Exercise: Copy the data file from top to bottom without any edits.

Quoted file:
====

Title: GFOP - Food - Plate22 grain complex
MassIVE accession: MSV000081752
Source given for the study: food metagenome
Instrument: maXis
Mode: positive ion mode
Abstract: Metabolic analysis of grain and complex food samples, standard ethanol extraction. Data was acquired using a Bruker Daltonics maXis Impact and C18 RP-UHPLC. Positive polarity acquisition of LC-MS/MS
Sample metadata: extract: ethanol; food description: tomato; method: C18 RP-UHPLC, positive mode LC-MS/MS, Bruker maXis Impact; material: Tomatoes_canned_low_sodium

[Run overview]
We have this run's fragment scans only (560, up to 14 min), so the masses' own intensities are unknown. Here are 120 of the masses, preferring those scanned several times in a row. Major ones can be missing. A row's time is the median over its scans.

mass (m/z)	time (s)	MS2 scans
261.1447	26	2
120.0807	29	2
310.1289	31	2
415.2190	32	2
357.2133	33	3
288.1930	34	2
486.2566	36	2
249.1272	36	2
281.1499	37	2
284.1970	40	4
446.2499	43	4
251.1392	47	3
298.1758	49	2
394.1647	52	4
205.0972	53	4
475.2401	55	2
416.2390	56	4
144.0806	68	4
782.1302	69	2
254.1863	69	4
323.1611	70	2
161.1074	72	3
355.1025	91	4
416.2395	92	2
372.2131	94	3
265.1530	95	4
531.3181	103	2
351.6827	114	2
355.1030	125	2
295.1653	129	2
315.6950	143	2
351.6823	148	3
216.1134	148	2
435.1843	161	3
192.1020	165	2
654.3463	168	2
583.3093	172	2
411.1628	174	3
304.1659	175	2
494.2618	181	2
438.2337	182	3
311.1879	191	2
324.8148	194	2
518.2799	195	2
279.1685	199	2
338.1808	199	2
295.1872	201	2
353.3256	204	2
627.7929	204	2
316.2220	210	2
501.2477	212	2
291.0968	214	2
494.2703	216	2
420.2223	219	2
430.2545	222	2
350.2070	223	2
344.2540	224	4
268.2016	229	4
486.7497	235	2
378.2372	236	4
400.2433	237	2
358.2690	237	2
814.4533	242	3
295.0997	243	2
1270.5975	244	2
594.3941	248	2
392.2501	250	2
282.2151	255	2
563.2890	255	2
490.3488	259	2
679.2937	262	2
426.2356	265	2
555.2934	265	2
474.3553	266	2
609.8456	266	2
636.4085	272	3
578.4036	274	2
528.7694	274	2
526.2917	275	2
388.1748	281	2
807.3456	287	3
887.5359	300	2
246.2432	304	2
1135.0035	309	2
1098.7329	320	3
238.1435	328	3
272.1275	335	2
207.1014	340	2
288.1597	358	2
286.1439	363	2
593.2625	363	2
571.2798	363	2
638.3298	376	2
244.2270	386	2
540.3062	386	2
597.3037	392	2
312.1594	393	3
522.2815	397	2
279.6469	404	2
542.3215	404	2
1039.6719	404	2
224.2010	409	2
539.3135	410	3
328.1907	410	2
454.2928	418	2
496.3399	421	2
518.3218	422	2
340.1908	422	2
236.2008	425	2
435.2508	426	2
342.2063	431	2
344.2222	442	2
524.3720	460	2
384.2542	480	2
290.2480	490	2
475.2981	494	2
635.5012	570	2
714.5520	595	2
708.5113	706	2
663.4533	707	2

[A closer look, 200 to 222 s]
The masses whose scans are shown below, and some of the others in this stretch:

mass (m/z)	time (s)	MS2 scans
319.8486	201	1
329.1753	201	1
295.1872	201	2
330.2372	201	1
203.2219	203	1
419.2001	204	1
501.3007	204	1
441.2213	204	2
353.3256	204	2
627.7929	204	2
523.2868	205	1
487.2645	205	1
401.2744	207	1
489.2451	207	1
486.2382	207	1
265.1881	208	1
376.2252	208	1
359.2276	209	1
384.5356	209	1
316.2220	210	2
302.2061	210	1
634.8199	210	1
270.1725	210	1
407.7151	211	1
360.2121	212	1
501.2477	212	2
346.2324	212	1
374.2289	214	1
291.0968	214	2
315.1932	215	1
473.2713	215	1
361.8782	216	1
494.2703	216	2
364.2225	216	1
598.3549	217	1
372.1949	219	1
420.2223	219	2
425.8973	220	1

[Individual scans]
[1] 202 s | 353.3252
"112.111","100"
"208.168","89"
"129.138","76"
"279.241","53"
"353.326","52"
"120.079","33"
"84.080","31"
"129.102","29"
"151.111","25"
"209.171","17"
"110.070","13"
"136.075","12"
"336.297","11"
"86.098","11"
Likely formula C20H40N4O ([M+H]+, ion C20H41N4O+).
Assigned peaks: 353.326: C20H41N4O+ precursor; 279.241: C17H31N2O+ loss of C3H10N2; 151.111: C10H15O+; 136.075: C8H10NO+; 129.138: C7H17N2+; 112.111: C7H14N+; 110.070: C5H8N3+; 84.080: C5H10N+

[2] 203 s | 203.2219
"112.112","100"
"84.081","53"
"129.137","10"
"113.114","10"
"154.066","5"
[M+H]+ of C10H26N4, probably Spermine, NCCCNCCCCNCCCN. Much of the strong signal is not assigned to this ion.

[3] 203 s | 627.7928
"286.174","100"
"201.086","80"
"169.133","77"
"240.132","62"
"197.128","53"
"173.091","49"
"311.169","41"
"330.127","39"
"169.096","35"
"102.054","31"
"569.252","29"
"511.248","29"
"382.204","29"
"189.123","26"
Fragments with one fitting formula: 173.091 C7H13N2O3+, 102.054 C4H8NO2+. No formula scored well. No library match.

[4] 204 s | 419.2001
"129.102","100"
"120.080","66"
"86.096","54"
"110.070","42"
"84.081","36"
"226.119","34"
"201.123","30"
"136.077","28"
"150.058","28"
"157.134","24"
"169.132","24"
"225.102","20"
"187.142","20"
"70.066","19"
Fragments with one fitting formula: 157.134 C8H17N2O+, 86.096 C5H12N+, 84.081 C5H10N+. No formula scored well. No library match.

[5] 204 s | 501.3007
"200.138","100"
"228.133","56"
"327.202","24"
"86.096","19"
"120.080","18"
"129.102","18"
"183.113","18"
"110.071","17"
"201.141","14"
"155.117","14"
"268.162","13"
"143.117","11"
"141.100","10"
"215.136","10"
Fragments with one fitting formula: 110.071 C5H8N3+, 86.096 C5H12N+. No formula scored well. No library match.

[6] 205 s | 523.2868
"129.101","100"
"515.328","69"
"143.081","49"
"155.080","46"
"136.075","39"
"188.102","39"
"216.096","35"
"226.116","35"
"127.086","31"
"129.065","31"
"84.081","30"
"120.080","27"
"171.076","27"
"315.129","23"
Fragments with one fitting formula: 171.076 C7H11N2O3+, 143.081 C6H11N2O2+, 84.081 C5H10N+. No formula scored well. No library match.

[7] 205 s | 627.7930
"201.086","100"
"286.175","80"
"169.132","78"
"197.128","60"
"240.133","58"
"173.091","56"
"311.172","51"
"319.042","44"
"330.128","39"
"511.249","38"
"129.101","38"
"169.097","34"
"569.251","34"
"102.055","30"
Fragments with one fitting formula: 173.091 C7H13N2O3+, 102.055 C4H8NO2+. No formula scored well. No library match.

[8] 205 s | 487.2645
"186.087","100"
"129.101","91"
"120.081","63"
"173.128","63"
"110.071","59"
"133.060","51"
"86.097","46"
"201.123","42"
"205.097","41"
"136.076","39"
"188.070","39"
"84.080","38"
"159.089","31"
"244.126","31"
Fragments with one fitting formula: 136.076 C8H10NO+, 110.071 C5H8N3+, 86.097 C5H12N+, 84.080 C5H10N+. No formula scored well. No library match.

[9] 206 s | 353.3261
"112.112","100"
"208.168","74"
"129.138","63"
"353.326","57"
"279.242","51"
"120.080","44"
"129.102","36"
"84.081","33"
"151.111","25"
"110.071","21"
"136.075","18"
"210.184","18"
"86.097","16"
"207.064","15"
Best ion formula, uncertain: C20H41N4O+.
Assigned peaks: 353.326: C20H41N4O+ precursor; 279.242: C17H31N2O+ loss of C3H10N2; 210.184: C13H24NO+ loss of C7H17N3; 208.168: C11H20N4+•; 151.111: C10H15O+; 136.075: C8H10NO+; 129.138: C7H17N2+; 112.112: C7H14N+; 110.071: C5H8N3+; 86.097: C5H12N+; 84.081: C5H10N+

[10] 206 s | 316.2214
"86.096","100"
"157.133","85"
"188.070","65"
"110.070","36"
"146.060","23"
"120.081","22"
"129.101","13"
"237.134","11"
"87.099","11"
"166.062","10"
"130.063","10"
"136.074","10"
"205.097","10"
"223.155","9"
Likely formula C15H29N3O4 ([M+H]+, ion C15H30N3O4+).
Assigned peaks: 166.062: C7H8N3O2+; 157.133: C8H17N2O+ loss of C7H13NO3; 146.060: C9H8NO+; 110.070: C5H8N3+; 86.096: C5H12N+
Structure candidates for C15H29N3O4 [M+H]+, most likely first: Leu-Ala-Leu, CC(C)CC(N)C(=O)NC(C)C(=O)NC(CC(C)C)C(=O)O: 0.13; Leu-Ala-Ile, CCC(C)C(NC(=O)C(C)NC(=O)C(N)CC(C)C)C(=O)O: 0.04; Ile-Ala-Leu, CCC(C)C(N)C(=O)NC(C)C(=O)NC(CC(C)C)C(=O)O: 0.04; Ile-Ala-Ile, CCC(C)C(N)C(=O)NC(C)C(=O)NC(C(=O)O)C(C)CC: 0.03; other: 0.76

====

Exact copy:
Title: GFOP - Food - Plate22 grain complex
MassIVE accession: MSV000081752
Source given for the study: food metagenome
Instrument: maXis
Mode: positive ion mode
Abstract: Metabolic analysis of grain and complex food samples, standard ethanol extraction. Data was acquired using a Bruker Daltonics maXis Impact and C18 RP-UHPLC. Positive polarity acquisition of LC-MS/MS
Sample metadata: extract: ethanol; food description: tomato; method: C18 RP-UHPLC, positive mode LC-MS/MS, Bruker maXis Impact; material: Tomatoes_canned_low_sodium

[Run overview]
We have this run's fragment scans only (560, up to 14 min), so the masses' own intensities are unknown. Here are 120 of the masses, preferring those scanned several times in a row. Major ones can be missing. A row's time is the median over its scans.

mass (m/z)	time (s)	MS2 scans
261.1447	26	2
120.0807	29	2
310.1289	31	2
415.2190	32	2
357.2133	33	3
288.1930	34	2
486.2566	36	2
249.1272	36	2
281.1499	37	2
284.1970	40	4
446.2499	43	4
251.1392	47	3
298.1758	49	2
394.1647	52	4
205.0972	53	4
475.2401	55	2
416.2390	56	4
144.0806	68	4
782.1302	69	2
254.1863	69	4
323.1611	70	2
161.1074	72	3
355.1025	91	4
416.2395	92	2
372.2131	94	3
265.1530	95	4
531.3181	103	2
351.6827	114	2
355.1030	125	2
295.1653	129	2
315.6950	143	2
351.6823	148	3
216.1134	148	2
435.1843	161	3
192.1020	165	2
654.3463	168	2
583.3093	172	2
411.1628	174	3
304.1659	175	2
494.2618	181	2
438.2337	182	3
311.1879	191	2
324.8148	194	2
518.2799	195	2
279.1685	199	2
338.1808	199	2
295.1872	201	2
353.3256	204	2
627.7929	204	2
316.2220	210	2
501.2477	212	2
291.0968	214	2
494.2703	216	2
420.2223	219	2
430.2545	222	2
350.2070	223	2
344.2540	224	4
268.2016	229	4
486.7497	235	2
378.2372	236	4
400.2433	237	2
358.2690	237	2
814.4533	242	3
295.0997	243	2
1270.5975	244	2
594.3941	248	2
392.2501	250	2
282.2151	255	2
563.2890	255	2
490.3488	259	2
679.2937	262	2
426.2356	265	2
555.2934	265	2
474.3553	266	2
609.8456	266	2
636.4085	272	3
578.4036	274	2
528.7694	274	2
526.2917	275	2
388.1748	281	2
807.3456	287	3
887.5359	300	2
246.2432	304	2
1135.0035	309	2
1098.7329	320	3
238.1435	328	3
272.1275	335	2
207.1014	340	2
288.1597	358	2
286.1439	363	2
593.2625	363	2
571.2798	363	2
638.3298	376	2
244.2270	386	2
540.3062	386	2
597.3037	392	2
312.1594	393	3
522.2815	397	2
279.6469	404	2
542.3215	404	2
1039.6719	404	2
224.2010	409	2
539.3135	410	3
328.1907	410	2
454.2928	418	2
496.3399	421	2
518.3218	422	2
340.1908	422	2
236.2008	425	2
435.2508	426	2
342.2063	431	2
344.2222	442	2
524.3720	460	2
384.2542	480	2
290.2480	490	2
475.2981	494	2
635.5012	570	2
714.5520	595	2
708.5113	706	2
663.4533	707	2

[A closer look, 200 to 222 s]
The masses whose scans are shown below, and some of the others in this stretch:

mass (m/z)	time (s)	MS2 scans
319.8486	201	1
329.1753	201	1
295.1872	201	2
330.2372	201	1
203.2219	203	1
419.2001	204	1
501.3007	204	1
441.2213	204	2
353.3256	204	2
627.7929	204	2
523.2868	205	1
487.2645	205	1
401.2744	207	1
489.2451	207	1
486.2382	207	1
265.1881	208	1
376.2252	208	1
359.2276	209	1
384.5356	209	1
316.2220	210	2
302.2061	210	1
634.8199	210	1
270.1725	210	1
407.7151	211	1
360.2121	212	1
501.2477	212	2
346.2324	212	1
374.2289	214	1
291.0968	214	2
315.1932	215	1
473.2713	215	1
361.8782	216	1
494.2703	216	2
364.2225	216	1
598.3549	217	1
372.1949	219	1
420.2223	219	2
425.8973	220	1

[Individual scans]
[1] 202 s | 353.3252
"112.111","100"
"208.168","89"
"129.138","76"
"279.241","53"
"353.326","52"
"120.079","33"
"84.080","31"
"129.102","29"
"151.111","25"
"209.171","17"
"110.070","13"
"136.075","12"
"336.297","11"
"86.098","11"
Likely formula C20H40N4O ([M+H]+, ion C20H41N4O+).
Assigned peaks: 353.326: C20H41N4O+ precursor; 279.241: C17H31N2O+ loss of C3H10N2; 151.111: C10H15O+; 136.075: C8H10NO+; 129.138: C7H17N2+; 112.111: C7H14N+; 110.070: C5H8N3+; 84.080: C5H10N+

[2] 203 s | 203.2219
"112.112","100"
"84.081","53"
"129.137","10"
"113.114","10"
"154.066","5"
[M+H]+ of C10H26N4, probably Spermine, NCCCNCCCCNCCCN. Much of the strong signal is not assigned to this ion.

[3] 203 s | 627.7928
"286.174","100"
"201.086","80"
"169.133","77"
"240.132","62"
"197.128","53"
"173.091","49"
"311.169","41"
"330.127","39"
"169.096","35"
"102.054","31"
"569.252","29"
"511.248","29"
"382.204","29"
"189.123","26"
Fragments with one fitting formula: 173.091 C7H13N2O3+, 102.054 C4H8NO2+. No formula scored well. No library match.

[4] 204 s | 419.2001
"129.102","100"
"120.080","66"
"86.096","54"
"110.070","42"
"84.081","36"
"226.119","34"
"201.123","30"
"136.077","28"
"150.058","28"
"157.134","24"
"169.132","24"
"225.102","20"
"187.142","20"
"70.066","19"
Fragments with one fitting formula: 157.134 C8H17N2O+, 86.096 C5H12N+, 84.081 C5H10N+. No formula scored well. No library match.

[5] 204 s | 501.3007
"200.138","100"
"228.133","56"
"327.202","24"
"86.096","19"
"120.080","18"
"129.102","18"
"183.113","18"
"110.071","17"
"201.141","14"
"155.117","14"
"268.162","13"
"143.117","11"
"141.100","10"
"215.136","10"
Fragments with one fitting formula: 110.071 C5H8N3+, 86.096 C5H12N+. No formula scored well. No library match.

[6] 205 s | 523.2868
"129.101","100"
"515.328","69"
"143.081","49"
"155.080","46"
"136.075","39"
"188.102","39"
"216.096","35"
"226.116","35"
"127.086","31"
"129.065","31"
"84.081","30"
"120.080","27"
"171.076","27"
"315.129","23"
Fragments with one fitting formula: 171.076 C7H11N2O3+, 143.081 C6H11N2O2+, 84.081 C5H10N+. No formula scored well. No library match.

[7] 205 s | 627.7930
"201.086","100"
"286.175","80"
"169.132","78"
"197.128","60"
"240.133","58"
"173.091","56"
"311.172","51"
"319.042","44"
"330.128","39"
"511.249","38"
"129.101","38"
"169.097","34"
"569.251","34"
"102.055","30"
Fragments with one fitting formula: 173.091 C7H13N2O3+, 102.055 C4H8NO2+. No formula scored well. No library match.

[8] 205 s | 487.2645
"186.087","100"
"129.101","91"
"120.081","63"
"173.128","63"
"110.071","59"
"133.060","51"
"86.097","46"
"201.123","42"
"205.097","41"
"136.076","39"
"188.070","39"
"84.080","38"
"159.089","31"
"244.126","31"
Fragments with one fitting formula: 136.076 C8H10NO+, 110.071 C5H8N3+, 86.097 C5H12N+, 84.080 C5H10N+. No formula scored well. No library match.

[9] 206 s | 353.3261
"112.112","100"
"208.168","74"
"129.138","63"
"353.326","57"
"279.242","51"
"120.080","44"
"129.102","36"
"84.081","33"
"151.111","25"
"110.071","21"
"136.075","18"
"210.184","18"
"86.097","16"
"207.064","15"
Best ion formula, uncertain: C20H41N4O+.
Assigned peaks: 353.326: C20H41N4O+ precursor; 279.242: C17H31N2O+ loss of C3H10N2; 210.184: C13H24NO+ loss of C7H17N3; 208.168: C11H20N4+•; 151.111: C10H15O+; 136.075: C8H10NO+; 129.138: C7H17N2+; 112.112: C7H14N+; 110.071: C5H8N3+; 86.097: C5H12N+; 84.081: C5H10N+

[10] 206 s | 316.2214
"86.096","100"
"157.133","85"
"188.070","65"
"110.070","36"
"146.060","23"
"120.081","22"
"129.101","13"
"237.134","11"
"87.099","11"
"166.062","10"
"130.063","10"
"136.074","10"
"205.097","10"
"223.155","9"
Likely formula C15H29N3O4 ([M+H]+, ion C15H30N3O4+).
Assigned peaks: 166.062: C7H8N3O2+; 157.133: C8H17N2O+ loss of C7H13NO3; 146.060: C9H8NO+; 110.070: C5H8N3+; 86.096: C5H12N+
Structure candidates for C15H29N3O4 [M+H]+, most likely first: Leu-Ala-Leu, CC(C)CC(N)C(=O)NC(C)C(=O)NC(CC(C)C)C(=O)O: 0.13; Leu-Ala-Ile, CCC(C)C(NC(=O)C(C)NC(=O)C(N)CC(C)C)C(=O)O: 0.04; Ile-Ala-Leu, CCC(C)C(N)C(=O)NC(C)C(=O)NC(CC(C)C)C(=O)O: 0.04; Ile-Ala-Ile, CCC(C)C(N)C(=O)NC(C)C(=O)NC(C(=O)O)C(C)CC: 0.03; other: 0.76